The play, “Leopoldstadt,” is set in Vienna, Austria, and follows one Jewish family through the first half of the 20th century.
They start off well-to-do and strongly assimilate into Austrian culture. But over time, they lose almost everything.
Throughout five acts, the play jumps ahead as World War I sweeps through Europe, the Austro-Hungarian Empire falls; the Nazis take over Austria; and the Holocaust ravages European Jewry.
The family suffers through this dark history, and few survive.
In 2023, the play won a number of Tony Awards, including for best play. Now, a new production of “Leopoldstadt” is being performed in Riga, Latvia. And the choice of director has helped it draw a lot of attention.
“It’s a very important topic for a play. It seems to be a topic that never goes away,” said Malkovich, who had previously performed at the Riga theater as an actor and was invited to return to direct.
Malkovich said he chose to put on “Leopoldstadt” because of his fascination with Viennese history.
“Viennese Jewry was a very important part of the makeup of Vienna, and even with all the assimilation which happened, we still had quite a terrible result,” he said.
“Leopoldstadt” was written by the English playwright Tom Stoppard, and it is considered to be his most personal work.
Stoppard comes from a Jewish family that fled Czechoslovakia to escape the Nazis in 1938. Most of his extended family was killed in the Holocaust, including his four grandparents.
For Malkovich, the play was a vehicle for exploring themes such as identity and assimilation, but also human cruelty.
“Human behavior and the things people can do to other people are always fascinating, and sometimes, highly alarming,” he said. “But it doesn’t take a Holocaust for it to be alarming; it can be alarming in everyday life, by millions of little cruelties.”
“Leopoldstadt” isn’t a simple play to direct. The subject matter is heavy, and it’s an ambitious production, with a sprawling cast.
For Malkovich, the language adds another layer of difficulty — the play is being performed in Latvian.
Diāna Kaijaka, the play’s assistant director, worked closely with Malkovich throughout the auditions and rehearsals to help bridge the language gap.
“I did my best to help with translations in the rehearsal room, and we used these screens where we had the text, Latvian and English side by side,” she said. “So, John could follow it, so he could constantly look at the actors, and just in his peripheral vision, he would see those screens.”
Kaijaka said that Malkovich would listen to the actors as if he were a music conductor. She said that he was quick to pick up some Latvian words, as well.
But overall, Malkovich said that he wasn’t really concerned about the language barrier.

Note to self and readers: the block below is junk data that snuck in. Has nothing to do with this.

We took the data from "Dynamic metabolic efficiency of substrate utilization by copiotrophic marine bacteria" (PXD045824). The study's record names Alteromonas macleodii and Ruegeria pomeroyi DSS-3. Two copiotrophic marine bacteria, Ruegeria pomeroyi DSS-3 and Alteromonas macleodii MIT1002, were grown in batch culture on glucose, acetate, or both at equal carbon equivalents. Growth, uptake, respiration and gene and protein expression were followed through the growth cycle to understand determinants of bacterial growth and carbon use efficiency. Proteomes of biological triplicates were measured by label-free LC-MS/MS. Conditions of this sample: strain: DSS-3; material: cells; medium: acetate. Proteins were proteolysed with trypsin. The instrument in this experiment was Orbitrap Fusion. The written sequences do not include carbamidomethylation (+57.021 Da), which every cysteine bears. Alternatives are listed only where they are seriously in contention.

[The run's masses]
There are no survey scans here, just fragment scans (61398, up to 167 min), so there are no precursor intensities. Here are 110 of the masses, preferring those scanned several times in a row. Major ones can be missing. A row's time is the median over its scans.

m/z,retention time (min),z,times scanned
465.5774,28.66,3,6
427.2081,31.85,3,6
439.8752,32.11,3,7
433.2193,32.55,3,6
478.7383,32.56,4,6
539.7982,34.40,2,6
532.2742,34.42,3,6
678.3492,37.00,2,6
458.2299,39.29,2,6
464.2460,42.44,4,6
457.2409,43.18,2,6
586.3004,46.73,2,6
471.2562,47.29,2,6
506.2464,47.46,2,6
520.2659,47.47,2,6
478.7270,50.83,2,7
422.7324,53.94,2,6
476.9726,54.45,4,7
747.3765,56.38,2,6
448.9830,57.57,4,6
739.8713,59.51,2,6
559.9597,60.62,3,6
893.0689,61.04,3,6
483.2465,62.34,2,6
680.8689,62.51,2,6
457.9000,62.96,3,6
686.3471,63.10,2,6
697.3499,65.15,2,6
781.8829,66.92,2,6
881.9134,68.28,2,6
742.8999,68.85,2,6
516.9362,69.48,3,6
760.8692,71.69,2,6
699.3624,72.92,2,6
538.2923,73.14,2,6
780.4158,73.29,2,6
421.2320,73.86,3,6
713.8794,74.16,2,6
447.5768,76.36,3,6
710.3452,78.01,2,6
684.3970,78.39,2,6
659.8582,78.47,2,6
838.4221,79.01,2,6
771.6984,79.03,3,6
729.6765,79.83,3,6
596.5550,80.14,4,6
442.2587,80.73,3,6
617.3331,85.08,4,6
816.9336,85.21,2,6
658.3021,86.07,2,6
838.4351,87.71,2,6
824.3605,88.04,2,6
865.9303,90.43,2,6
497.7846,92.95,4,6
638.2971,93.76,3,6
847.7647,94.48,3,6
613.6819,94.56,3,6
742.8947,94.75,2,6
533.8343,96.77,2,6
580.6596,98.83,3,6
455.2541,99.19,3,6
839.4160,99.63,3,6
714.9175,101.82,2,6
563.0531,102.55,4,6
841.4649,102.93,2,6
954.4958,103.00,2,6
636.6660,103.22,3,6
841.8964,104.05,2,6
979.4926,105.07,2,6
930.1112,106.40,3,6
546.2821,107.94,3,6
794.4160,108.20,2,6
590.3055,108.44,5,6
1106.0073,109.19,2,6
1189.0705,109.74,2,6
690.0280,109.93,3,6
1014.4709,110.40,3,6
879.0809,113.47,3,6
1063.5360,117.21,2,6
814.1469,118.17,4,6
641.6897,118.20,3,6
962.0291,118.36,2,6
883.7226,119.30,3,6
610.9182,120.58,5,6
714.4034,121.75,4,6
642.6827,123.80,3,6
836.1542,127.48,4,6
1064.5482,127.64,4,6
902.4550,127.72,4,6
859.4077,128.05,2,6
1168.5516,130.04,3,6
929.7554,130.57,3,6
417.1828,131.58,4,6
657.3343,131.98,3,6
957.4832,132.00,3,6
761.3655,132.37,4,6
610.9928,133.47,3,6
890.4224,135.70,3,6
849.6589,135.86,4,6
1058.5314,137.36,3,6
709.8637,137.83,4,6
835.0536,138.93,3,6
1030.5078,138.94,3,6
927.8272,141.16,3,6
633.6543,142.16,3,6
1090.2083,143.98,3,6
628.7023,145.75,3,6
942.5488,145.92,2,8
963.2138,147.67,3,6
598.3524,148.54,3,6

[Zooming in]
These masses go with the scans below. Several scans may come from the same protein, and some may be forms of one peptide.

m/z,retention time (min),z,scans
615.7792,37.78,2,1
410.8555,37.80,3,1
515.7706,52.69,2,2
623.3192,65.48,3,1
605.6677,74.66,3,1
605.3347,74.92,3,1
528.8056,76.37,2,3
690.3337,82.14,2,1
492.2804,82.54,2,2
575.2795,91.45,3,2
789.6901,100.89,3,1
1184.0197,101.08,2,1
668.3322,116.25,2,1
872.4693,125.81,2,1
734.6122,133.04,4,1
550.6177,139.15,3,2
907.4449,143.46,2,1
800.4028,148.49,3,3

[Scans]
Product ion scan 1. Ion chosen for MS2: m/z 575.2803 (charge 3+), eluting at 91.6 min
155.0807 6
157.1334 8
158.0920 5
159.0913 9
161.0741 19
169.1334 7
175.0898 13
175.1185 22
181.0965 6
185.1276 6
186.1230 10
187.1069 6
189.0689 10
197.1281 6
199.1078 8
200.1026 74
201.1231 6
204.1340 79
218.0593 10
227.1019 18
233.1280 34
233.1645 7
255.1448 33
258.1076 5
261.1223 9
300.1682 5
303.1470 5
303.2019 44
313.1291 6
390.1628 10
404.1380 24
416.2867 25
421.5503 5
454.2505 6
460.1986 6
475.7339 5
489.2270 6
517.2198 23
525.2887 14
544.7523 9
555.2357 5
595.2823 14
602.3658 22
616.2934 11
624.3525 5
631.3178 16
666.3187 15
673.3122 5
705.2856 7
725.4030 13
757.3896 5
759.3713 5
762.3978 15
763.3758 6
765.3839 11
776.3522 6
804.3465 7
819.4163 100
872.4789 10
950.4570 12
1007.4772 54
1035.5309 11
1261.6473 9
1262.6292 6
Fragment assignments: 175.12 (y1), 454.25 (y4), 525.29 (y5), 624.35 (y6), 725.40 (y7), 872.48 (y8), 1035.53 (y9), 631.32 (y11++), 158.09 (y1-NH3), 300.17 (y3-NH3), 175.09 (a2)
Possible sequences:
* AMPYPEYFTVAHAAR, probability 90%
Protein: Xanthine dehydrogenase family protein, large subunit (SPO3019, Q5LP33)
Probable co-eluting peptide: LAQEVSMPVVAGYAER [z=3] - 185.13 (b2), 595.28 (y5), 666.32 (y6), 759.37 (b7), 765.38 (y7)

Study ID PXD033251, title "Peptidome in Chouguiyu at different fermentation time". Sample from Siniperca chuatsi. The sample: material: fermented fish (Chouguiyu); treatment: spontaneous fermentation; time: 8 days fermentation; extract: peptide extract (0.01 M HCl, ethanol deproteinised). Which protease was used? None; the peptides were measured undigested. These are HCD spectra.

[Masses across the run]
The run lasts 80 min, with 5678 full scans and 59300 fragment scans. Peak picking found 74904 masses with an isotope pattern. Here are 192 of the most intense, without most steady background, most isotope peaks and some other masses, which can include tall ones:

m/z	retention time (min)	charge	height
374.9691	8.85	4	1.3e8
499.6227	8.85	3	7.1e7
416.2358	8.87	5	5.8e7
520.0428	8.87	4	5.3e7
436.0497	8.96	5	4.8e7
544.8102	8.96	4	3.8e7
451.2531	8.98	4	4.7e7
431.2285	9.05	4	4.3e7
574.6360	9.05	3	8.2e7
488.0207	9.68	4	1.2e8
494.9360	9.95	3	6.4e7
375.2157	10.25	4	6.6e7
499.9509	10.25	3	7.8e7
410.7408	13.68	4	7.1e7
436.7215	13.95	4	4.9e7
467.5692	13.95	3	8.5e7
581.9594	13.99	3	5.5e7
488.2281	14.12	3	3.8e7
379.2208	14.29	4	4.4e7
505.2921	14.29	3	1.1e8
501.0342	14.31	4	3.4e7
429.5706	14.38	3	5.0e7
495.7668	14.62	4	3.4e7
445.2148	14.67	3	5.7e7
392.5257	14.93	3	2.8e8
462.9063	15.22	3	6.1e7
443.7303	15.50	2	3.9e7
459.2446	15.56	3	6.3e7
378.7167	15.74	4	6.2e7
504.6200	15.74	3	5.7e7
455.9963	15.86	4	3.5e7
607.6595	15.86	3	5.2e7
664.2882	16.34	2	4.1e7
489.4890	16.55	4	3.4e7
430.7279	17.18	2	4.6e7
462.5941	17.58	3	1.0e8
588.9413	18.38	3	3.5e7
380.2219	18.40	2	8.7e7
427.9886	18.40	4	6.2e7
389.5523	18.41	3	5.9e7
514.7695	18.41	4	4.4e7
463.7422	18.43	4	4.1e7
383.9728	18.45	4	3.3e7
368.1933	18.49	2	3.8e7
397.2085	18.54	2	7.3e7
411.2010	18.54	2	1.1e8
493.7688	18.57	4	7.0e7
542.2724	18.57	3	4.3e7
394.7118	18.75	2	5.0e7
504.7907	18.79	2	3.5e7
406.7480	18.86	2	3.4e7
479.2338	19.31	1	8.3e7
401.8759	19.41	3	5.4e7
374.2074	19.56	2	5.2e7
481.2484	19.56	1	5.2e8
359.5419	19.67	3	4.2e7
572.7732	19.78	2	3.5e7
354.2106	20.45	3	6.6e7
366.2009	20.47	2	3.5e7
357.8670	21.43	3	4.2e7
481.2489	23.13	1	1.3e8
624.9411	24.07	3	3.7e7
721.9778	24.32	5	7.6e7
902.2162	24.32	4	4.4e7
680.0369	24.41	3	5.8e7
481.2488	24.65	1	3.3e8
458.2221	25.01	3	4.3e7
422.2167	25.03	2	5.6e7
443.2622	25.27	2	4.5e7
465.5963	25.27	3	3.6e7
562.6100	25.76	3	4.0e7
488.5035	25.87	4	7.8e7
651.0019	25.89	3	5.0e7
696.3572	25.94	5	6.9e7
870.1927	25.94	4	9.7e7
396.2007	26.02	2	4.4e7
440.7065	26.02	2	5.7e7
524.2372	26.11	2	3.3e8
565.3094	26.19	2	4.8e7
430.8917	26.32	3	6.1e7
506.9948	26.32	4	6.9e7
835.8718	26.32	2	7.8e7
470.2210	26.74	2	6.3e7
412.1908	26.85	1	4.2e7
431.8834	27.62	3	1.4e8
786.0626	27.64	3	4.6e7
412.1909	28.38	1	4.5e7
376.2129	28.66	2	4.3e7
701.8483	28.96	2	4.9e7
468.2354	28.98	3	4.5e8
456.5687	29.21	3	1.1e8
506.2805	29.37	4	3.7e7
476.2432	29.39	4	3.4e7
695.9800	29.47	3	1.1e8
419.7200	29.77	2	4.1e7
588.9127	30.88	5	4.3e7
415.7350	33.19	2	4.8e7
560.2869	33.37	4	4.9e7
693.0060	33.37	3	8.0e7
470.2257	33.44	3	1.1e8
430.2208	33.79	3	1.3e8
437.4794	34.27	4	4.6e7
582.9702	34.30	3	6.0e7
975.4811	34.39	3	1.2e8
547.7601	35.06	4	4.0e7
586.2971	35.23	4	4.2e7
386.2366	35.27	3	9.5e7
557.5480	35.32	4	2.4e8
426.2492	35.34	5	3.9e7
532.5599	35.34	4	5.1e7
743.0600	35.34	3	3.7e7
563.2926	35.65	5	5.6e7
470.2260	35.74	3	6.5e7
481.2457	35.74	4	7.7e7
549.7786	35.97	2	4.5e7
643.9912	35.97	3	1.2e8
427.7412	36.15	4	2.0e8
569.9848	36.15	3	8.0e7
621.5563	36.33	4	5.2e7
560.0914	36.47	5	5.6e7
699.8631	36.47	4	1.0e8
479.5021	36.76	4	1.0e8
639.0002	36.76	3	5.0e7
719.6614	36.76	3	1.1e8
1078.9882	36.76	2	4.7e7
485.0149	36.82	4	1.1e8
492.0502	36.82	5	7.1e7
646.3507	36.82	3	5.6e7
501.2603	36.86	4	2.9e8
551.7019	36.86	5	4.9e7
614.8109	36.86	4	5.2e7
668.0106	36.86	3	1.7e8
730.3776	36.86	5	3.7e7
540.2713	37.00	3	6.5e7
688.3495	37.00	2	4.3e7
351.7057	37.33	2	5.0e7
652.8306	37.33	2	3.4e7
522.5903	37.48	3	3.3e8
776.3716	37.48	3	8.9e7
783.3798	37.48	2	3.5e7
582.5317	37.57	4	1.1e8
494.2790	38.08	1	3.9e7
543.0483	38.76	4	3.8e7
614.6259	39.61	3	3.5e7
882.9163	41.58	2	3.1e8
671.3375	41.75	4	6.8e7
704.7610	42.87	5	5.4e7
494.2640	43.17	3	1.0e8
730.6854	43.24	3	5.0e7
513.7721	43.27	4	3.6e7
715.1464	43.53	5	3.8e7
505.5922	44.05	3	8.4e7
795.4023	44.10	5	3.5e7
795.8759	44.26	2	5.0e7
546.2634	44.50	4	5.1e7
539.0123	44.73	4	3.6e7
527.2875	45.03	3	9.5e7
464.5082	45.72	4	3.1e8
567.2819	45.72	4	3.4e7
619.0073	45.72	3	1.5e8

“Language is not really a factor in something like this because they’re human messages; Auschwitz, or Aušvica as the Latvians say, is pretty clear in any language.”
Malkovich said that as a director, he’s looking for something in a performance that’s hard to pinpoint: “The thing you’re listening for is truth, and that’s beyond language, I think. It’s about how a character expresses their view of the world.”
Malkovich mentioned an example from a scene in the play’s first act.
Two characters, Herman and Ludwig, debate the topic of assimilation. Herman describes the heights that Jews have reached in Vienna because of their assimilation. In other words, losing the characteristics that make them Jewish.
Ludwig’s character, in response, says that assimilation doesn’t mean to stop being a Jew: “Assimilation means that you can be who you are and not suffer for it.”
Kārlis Arnolds Avots, who plays Ludwig in the production, said that being directed by Malkovich was a big deal.
“I think that the biggest difference, when you compare him to other directors, is that he doesn’t have this unhealthy ambition, I would say, or, he doesn’t have to prove anything, for us, you know, and it was quite easy and healthy in a creative way.”
Arnolds Avots said that he was motivated by Malkovich’s presence, but his performance didn’t come from a desire to impress him — it came from a more personal place.
“We Latvians, we had a lot of deportations in our history and occupations, and stuff like that,” he said, “And for example, my great-grandfather, Karlis Alfreds Avots, died in Siberia, so, you have to always make it personal, in a way, and that was my approach for making it personal.”
At the end of the play, about a decade after the Holocaust, three of the surviving cousins meet up at the now-empty familial home in Vienna.
One of them, an Englishman named Leo, closely resembles playwright Stoppard.
Leo barely remembers his family history, and he doesn’t show much interest or compassion.
One of his cousins rebukes him and says: “You live as if without history, as if you throw no shadow behind you.”
Stoppard has said that writing “Leopoldstadt” is that shadow catching up with him.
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